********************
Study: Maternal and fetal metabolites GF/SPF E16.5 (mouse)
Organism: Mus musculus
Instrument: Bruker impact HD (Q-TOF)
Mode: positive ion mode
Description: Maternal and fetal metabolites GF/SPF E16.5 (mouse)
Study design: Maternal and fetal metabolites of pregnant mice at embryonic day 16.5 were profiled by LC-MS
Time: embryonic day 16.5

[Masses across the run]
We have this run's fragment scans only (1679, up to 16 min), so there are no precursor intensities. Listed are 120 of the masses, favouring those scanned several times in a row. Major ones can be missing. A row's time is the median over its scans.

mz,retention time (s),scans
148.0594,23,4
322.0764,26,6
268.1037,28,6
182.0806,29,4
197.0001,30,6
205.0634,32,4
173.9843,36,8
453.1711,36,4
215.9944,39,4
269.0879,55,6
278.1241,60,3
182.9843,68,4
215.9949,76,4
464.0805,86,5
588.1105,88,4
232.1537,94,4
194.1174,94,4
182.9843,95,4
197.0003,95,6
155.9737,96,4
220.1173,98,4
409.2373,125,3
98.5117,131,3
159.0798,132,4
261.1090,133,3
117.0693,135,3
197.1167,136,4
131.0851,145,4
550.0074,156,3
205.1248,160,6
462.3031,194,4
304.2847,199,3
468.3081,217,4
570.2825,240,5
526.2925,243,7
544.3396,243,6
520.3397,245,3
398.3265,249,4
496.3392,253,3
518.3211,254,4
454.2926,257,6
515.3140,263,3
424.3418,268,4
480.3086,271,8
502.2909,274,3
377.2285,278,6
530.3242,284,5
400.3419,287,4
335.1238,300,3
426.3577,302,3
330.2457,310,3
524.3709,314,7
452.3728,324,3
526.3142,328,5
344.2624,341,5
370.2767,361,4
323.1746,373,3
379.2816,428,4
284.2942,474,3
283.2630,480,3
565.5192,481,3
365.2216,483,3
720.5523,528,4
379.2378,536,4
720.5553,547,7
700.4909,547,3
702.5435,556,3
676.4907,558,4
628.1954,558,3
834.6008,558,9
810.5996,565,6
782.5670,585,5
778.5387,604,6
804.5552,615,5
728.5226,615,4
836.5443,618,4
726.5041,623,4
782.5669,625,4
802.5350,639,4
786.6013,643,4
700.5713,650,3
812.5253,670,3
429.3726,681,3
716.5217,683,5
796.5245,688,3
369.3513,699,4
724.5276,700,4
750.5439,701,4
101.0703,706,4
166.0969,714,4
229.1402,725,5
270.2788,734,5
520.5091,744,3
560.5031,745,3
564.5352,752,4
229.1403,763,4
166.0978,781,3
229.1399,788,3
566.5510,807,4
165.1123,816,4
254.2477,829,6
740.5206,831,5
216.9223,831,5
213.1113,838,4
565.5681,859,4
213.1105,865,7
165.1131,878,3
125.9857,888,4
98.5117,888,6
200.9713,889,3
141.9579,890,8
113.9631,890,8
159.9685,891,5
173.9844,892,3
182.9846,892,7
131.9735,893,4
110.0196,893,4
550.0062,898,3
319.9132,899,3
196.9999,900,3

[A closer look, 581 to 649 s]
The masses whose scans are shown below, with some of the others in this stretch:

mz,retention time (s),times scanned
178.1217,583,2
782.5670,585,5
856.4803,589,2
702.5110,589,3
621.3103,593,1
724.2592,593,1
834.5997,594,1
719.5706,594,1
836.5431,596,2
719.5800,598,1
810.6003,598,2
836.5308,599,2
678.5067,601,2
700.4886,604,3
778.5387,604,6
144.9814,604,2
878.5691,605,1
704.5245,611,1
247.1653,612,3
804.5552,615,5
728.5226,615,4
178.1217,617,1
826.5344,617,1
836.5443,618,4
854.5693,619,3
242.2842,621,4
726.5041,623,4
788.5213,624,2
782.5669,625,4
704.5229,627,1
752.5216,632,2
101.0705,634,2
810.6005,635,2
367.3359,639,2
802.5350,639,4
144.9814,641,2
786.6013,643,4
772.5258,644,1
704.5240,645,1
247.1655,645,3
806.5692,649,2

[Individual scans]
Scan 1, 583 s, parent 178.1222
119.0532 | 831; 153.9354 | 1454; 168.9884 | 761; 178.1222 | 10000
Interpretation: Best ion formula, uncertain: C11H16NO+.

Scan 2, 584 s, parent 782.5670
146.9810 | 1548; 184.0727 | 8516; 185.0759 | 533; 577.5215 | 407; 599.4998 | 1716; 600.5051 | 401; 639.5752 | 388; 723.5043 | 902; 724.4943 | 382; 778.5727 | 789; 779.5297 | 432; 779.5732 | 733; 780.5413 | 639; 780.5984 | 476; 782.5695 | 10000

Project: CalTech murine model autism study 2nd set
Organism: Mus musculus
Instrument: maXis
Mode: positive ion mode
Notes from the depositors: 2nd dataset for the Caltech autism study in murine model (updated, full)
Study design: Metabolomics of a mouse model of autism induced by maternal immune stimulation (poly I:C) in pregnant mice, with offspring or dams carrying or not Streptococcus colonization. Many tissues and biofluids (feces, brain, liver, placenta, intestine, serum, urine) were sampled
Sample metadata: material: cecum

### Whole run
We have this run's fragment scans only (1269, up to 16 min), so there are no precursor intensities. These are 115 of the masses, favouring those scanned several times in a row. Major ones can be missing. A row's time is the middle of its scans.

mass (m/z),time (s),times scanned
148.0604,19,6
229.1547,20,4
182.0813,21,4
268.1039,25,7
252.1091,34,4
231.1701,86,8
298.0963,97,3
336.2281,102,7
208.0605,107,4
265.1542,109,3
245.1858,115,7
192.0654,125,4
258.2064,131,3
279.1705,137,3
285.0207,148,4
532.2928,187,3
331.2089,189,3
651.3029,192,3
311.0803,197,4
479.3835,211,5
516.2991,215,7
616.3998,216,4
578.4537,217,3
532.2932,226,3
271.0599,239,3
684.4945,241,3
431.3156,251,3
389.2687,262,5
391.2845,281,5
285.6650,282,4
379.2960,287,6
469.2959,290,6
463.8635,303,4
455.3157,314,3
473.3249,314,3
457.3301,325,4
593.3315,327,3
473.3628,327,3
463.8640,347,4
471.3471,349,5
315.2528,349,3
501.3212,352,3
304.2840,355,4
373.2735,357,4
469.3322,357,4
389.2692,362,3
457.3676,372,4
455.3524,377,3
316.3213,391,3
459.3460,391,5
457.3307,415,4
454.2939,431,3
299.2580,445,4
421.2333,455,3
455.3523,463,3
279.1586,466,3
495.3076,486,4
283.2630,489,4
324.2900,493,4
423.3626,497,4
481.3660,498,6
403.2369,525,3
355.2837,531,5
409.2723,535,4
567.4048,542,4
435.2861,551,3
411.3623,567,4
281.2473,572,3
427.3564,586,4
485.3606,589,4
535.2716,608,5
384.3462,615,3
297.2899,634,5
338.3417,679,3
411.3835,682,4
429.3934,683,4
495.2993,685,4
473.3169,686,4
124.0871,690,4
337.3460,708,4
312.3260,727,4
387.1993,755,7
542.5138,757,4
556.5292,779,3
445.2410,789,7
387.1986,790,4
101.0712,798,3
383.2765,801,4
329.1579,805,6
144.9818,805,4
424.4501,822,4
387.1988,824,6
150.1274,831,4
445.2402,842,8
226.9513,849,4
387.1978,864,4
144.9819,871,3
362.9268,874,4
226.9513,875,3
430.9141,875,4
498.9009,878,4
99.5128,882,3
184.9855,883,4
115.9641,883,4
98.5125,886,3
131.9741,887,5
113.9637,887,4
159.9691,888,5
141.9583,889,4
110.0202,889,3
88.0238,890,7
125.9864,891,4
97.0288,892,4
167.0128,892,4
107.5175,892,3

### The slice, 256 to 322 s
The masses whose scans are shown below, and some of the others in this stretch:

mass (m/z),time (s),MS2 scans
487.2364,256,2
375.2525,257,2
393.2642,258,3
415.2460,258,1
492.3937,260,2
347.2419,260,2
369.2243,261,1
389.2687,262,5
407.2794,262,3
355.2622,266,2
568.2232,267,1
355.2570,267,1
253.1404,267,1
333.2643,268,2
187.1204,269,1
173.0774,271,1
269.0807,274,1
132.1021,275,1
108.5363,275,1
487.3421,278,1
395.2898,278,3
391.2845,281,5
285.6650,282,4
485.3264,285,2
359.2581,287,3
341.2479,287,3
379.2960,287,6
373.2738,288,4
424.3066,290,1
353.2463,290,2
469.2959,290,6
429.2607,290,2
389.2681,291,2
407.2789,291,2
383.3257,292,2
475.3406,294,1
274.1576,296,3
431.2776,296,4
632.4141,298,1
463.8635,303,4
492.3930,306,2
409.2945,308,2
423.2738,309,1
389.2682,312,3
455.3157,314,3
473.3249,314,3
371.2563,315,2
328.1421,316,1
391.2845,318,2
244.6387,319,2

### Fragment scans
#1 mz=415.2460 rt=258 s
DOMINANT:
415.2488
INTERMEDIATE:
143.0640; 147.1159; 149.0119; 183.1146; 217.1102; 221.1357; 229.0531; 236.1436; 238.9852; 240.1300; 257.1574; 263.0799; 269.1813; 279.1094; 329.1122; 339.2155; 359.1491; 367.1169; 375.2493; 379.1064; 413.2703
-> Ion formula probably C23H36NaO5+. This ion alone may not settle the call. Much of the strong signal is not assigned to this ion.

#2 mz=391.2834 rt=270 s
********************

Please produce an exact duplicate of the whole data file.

Study: Maternal and fetal metabolites GF/SPF E16.5 (mouse)
Organism: Mus musculus
Instrument: Bruker impact HD (Q-TOF)
Mode: positive ion mode
Description: Maternal and fetal metabolites GF/SPF E16.5 (mouse)
Study design: Maternal and fetal metabolites of pregnant mice at embryonic day 16.5 were profiled by LC-MS
Time: embryonic day 16.5

[Masses across the run]
We have this run's fragment scans only (1679, up to 16 min), so there are no precursor intensities. Listed are 120 of the masses, favouring those scanned several times in a row. Major ones can be missing. A row's time is the median over its scans.

mz,retention time (s),scans
148.0594,23,4
322.0764,26,6
268.1037,28,6
182.0806,29,4
197.0001,30,6
205.0634,32,4
173.9843,36,8
453.1711,36,4
215.9944,39,4
269.0879,55,6
278.1241,60,3
182.9843,68,4
215.9949,76,4
464.0805,86,5
588.1105,88,4
232.1537,94,4
194.1174,94,4
182.9843,95,4
197.0003,95,6
155.9737,96,4
220.1173,98,4
409.2373,125,3
98.5117,131,3
159.0798,132,4
261.1090,133,3
117.0693,135,3
197.1167,136,4
131.0851,145,4
550.0074,156,3
205.1248,160,6
462.3031,194,4
304.2847,199,3
468.3081,217,4
570.2825,240,5
526.2925,243,7
544.3396,243,6
520.3397,245,3
398.3265,249,4
496.3392,253,3
518.3211,254,4
454.2926,257,6
515.3140,263,3
424.3418,268,4
480.3086,271,8
502.2909,274,3
377.2285,278,6
530.3242,284,5
400.3419,287,4
335.1238,300,3
426.3577,302,3
330.2457,310,3
524.3709,314,7
452.3728,324,3
526.3142,328,5
344.2624,341,5
370.2767,361,4
323.1746,373,3
379.2816,428,4
284.2942,474,3
283.2630,480,3
565.5192,481,3
365.2216,483,3
720.5523,528,4
379.2378,536,4
720.5553,547,7
700.4909,547,3
702.5435,556,3
676.4907,558,4
628.1954,558,3
834.6008,558,9
810.5996,565,6
782.5670,585,5
778.5387,604,6
804.5552,615,5
728.5226,615,4
836.5443,618,4
726.5041,623,4
782.5669,625,4
802.5350,639,4
786.6013,643,4
700.5713,650,3
812.5253,670,3
429.3726,681,3
716.5217,683,5
796.5245,688,3
369.3513,699,4
724.5276,700,4
750.5439,701,4
101.0703,706,4
166.0969,714,4
229.1402,725,5
270.2788,734,5
520.5091,744,3
560.5031,745,3
564.5352,752,4
229.1403,763,4
166.0978,781,3
229.1399,788,3
566.5510,807,4
165.1123,816,4
254.2477,829,6
740.5206,831,5
216.9223,831,5
213.1113,838,4
565.5681,859,4
213.1105,865,7
165.1131,878,3
125.9857,888,4
98.5117,888,6
200.9713,889,3
141.9579,890,8
113.9631,890,8
159.9685,891,5
173.9844,892,3
182.9846,892,7
131.9735,893,4
110.0196,893,4
550.0062,898,3
319.9132,899,3
196.9999,900,3

[A closer look, 581 to 649 s]
The masses whose scans are shown below, with some of the others in this stretch:

mz,retention time (s),times scanned
178.1217,583,2
782.5670,585,5
856.4803,589,2
702.5110,589,3
621.3103,593,1
724.2592,593,1
834.5997,594,1
719.5706,594,1
836.5431,596,2
719.5800,598,1
810.6003,598,2
836.5308,599,2
678.5067,601,2
700.4886,604,3
778.5387,604,6
144.9814,604,2
878.5691,605,1
704.5245,611,1
247.1653,612,3
804.5552,615,5
728.5226,615,4
178.1217,617,1
826.5344,617,1
836.5443,618,4
854.5693,619,3
242.2842,621,4
726.5041,623,4
788.5213,624,2
782.5669,625,4
704.5229,627,1
752.5216,632,2
101.0705,634,2
810.6005,635,2
367.3359,639,2
802.5350,639,4
144.9814,641,2
786.6013,643,4
772.5258,644,1
704.5240,645,1
247.1655,645,3
806.5692,649,2

[Individual scans]
Scan 1, 583 s, parent 178.1222
119.0532 | 831; 153.9354 | 1454; 168.9884 | 761; 178.1222 | 10000
Interpretation: Best ion formula, uncertain: C11H16NO+.

Scan 2, 584 s, parent 782.5670
146.9810 | 1548; 184.0727 | 8516; 185.0759 | 533; 577.5215 | 407; 599.4998 | 1716; 600.5051 | 401; 639.5752 | 388; 723.5043 | 902; 724.4943 | 382; 778.5727 | 789; 779.5297 | 432; 779.5732 | 733; 780.5413 | 639; 780.5984 | 476; 782.5695 | 10000

Project: CalTech murine model autism study 2nd set
Organism: Mus musculus
Instrument: maXis
Mode: positive ion mode
Notes from the depositors: 2nd dataset for the Caltech autism study in murine model (updated, full)
Study design: Metabolomics of a mouse model of autism induced by maternal immune stimulation (poly I:C) in pregnant mice, with offspring or dams carrying or not Streptococcus colonization. Many tissues and biofluids (feces, brain, liver, placenta, intestine, serum, urine) were sampled
Sample metadata: material: cecum

### Whole run
We have this run's fragment scans only (1269, up to 16 min), so there are no precursor intensities. These are 115 of the masses, favouring those scanned several times in a row. Major ones can be missing. A row's time is the middle of its scans.

mass (m/z),time (s),times scanned
148.0604,19,6
229.1547,20,4
182.0813,21,4
268.1039,25,7
252.1091,34,4
231.1701,86,8
298.0963,97,3
336.2281,102,7
208.0605,107,4
265.1542,109,3
245.1858,115,7
192.0654,125,4
258.2064,131,3
279.1705,137,3
285.0207,148,4
532.2928,187,3
331.2089,189,3
651.3029,192,3
311.0803,197,4
479.3835,211,5
516.2991,215,7
616.3998,216,4
578.4537,217,3
532.2932,226,3
271.0599,239,3
684.4945,241,3
431.3156,251,3
389.2687,262,5
391.2845,281,5
285.6650,282,4
379.2960,287,6
469.2959,290,6
463.8635,303,4
455.3157,314,3
473.3249,314,3
457.3301,325,4
593.3315,327,3
473.3628,327,3
463.8640,347,4
471.3471,349,5
315.2528,349,3
501.3212,352,3
304.2840,355,4
373.2735,357,4
469.3322,357,4
389.2692,362,3
457.3676,372,4
455.3524,377,3
316.3213,391,3
459.3460,391,5
457.3307,415,4
454.2939,431,3
299.2580,445,4
421.2333,455,3
455.3523,463,3
279.1586,466,3
495.3076,486,4
283.2630,489,4
324.2900,493,4
423.3626,497,4
481.3660,498,6
403.2369,525,3
355.2837,531,5
409.2723,535,4
567.4048,542,4
435.2861,551,3
411.3623,567,4
281.2473,572,3
427.3564,586,4
485.3606,589,4
535.2716,608,5
384.3462,615,3
297.2899,634,5
338.3417,679,3
411.3835,682,4
429.3934,683,4
495.2993,685,4
473.3169,686,4
124.0871,690,4
337.3460,708,4
312.3260,727,4
387.1993,755,7
542.5138,757,4
556.5292,779,3
445.2410,789,7
387.1986,790,4
101.0712,798,3
383.2765,801,4
329.1579,805,6
144.9818,805,4
424.4501,822,4
387.1988,824,6
150.1274,831,4
445.2402,842,8
226.9513,849,4
387.1978,864,4
144.9819,871,3
362.9268,874,4
226.9513,875,3
430.9141,875,4
498.9009,878,4
99.5128,882,3
184.9855,883,4
115.9641,883,4
98.5125,886,3
131.9741,887,5
113.9637,887,4
159.9691,888,5
141.9583,889,4
110.0202,889,3
88.0238,890,7
125.9864,891,4
97.0288,892,4
167.0128,892,4
107.5175,892,3

### The slice, 256 to 322 s
The masses whose scans are shown below, and some of the others in this stretch:

mass (m/z),time (s),MS2 scans
487.2364,256,2
375.2525,257,2
393.2642,258,3
415.2460,258,1
492.3937,260,2
347.2419,260,2
369.2243,261,1
389.2687,262,5
407.2794,262,3
355.2622,266,2
568.2232,267,1
355.2570,267,1
253.1404,267,1
333.2643,268,2
187.1204,269,1
173.0774,271,1
269.0807,274,1
132.1021,275,1
108.5363,275,1
487.3421,278,1
395.2898,278,3
391.2845,281,5
285.6650,282,4
485.3264,285,2
359.2581,287,3
341.2479,287,3
379.2960,287,6
373.2738,288,4
424.3066,290,1
353.2463,290,2
469.2959,290,6
429.2607,290,2
389.2681,291,2
407.2789,291,2
383.3257,292,2
475.3406,294,1
274.1576,296,3
431.2776,296,4
632.4141,298,1
463.8635,303,4
492.3930,306,2
409.2945,308,2
423.2738,309,1
389.2682,312,3
455.3157,314,3
473.3249,314,3
371.2563,315,2
328.1421,316,1
391.2845,318,2
244.6387,319,2

### Fragment scans
#1 mz=415.2460 rt=258 s
DOMINANT:
415.2488
INTERMEDIATE:
143.0640; 147.1159; 149.0119; 183.1146; 217.1102; 221.1357; 229.0531; 236.1436; 238.9852; 240.1300; 257.1574; 263.0799; 269.1813; 279.1094; 329.1122; 339.2155; 359.1491; 367.1169; 375.2493; 379.1064; 413.2703
-> Ion formula probably C23H36NaO5+. This ion alone may not settle the call. Much of the strong signal is not assigned to this ion.

#2 mz=391.2834 rt=270 s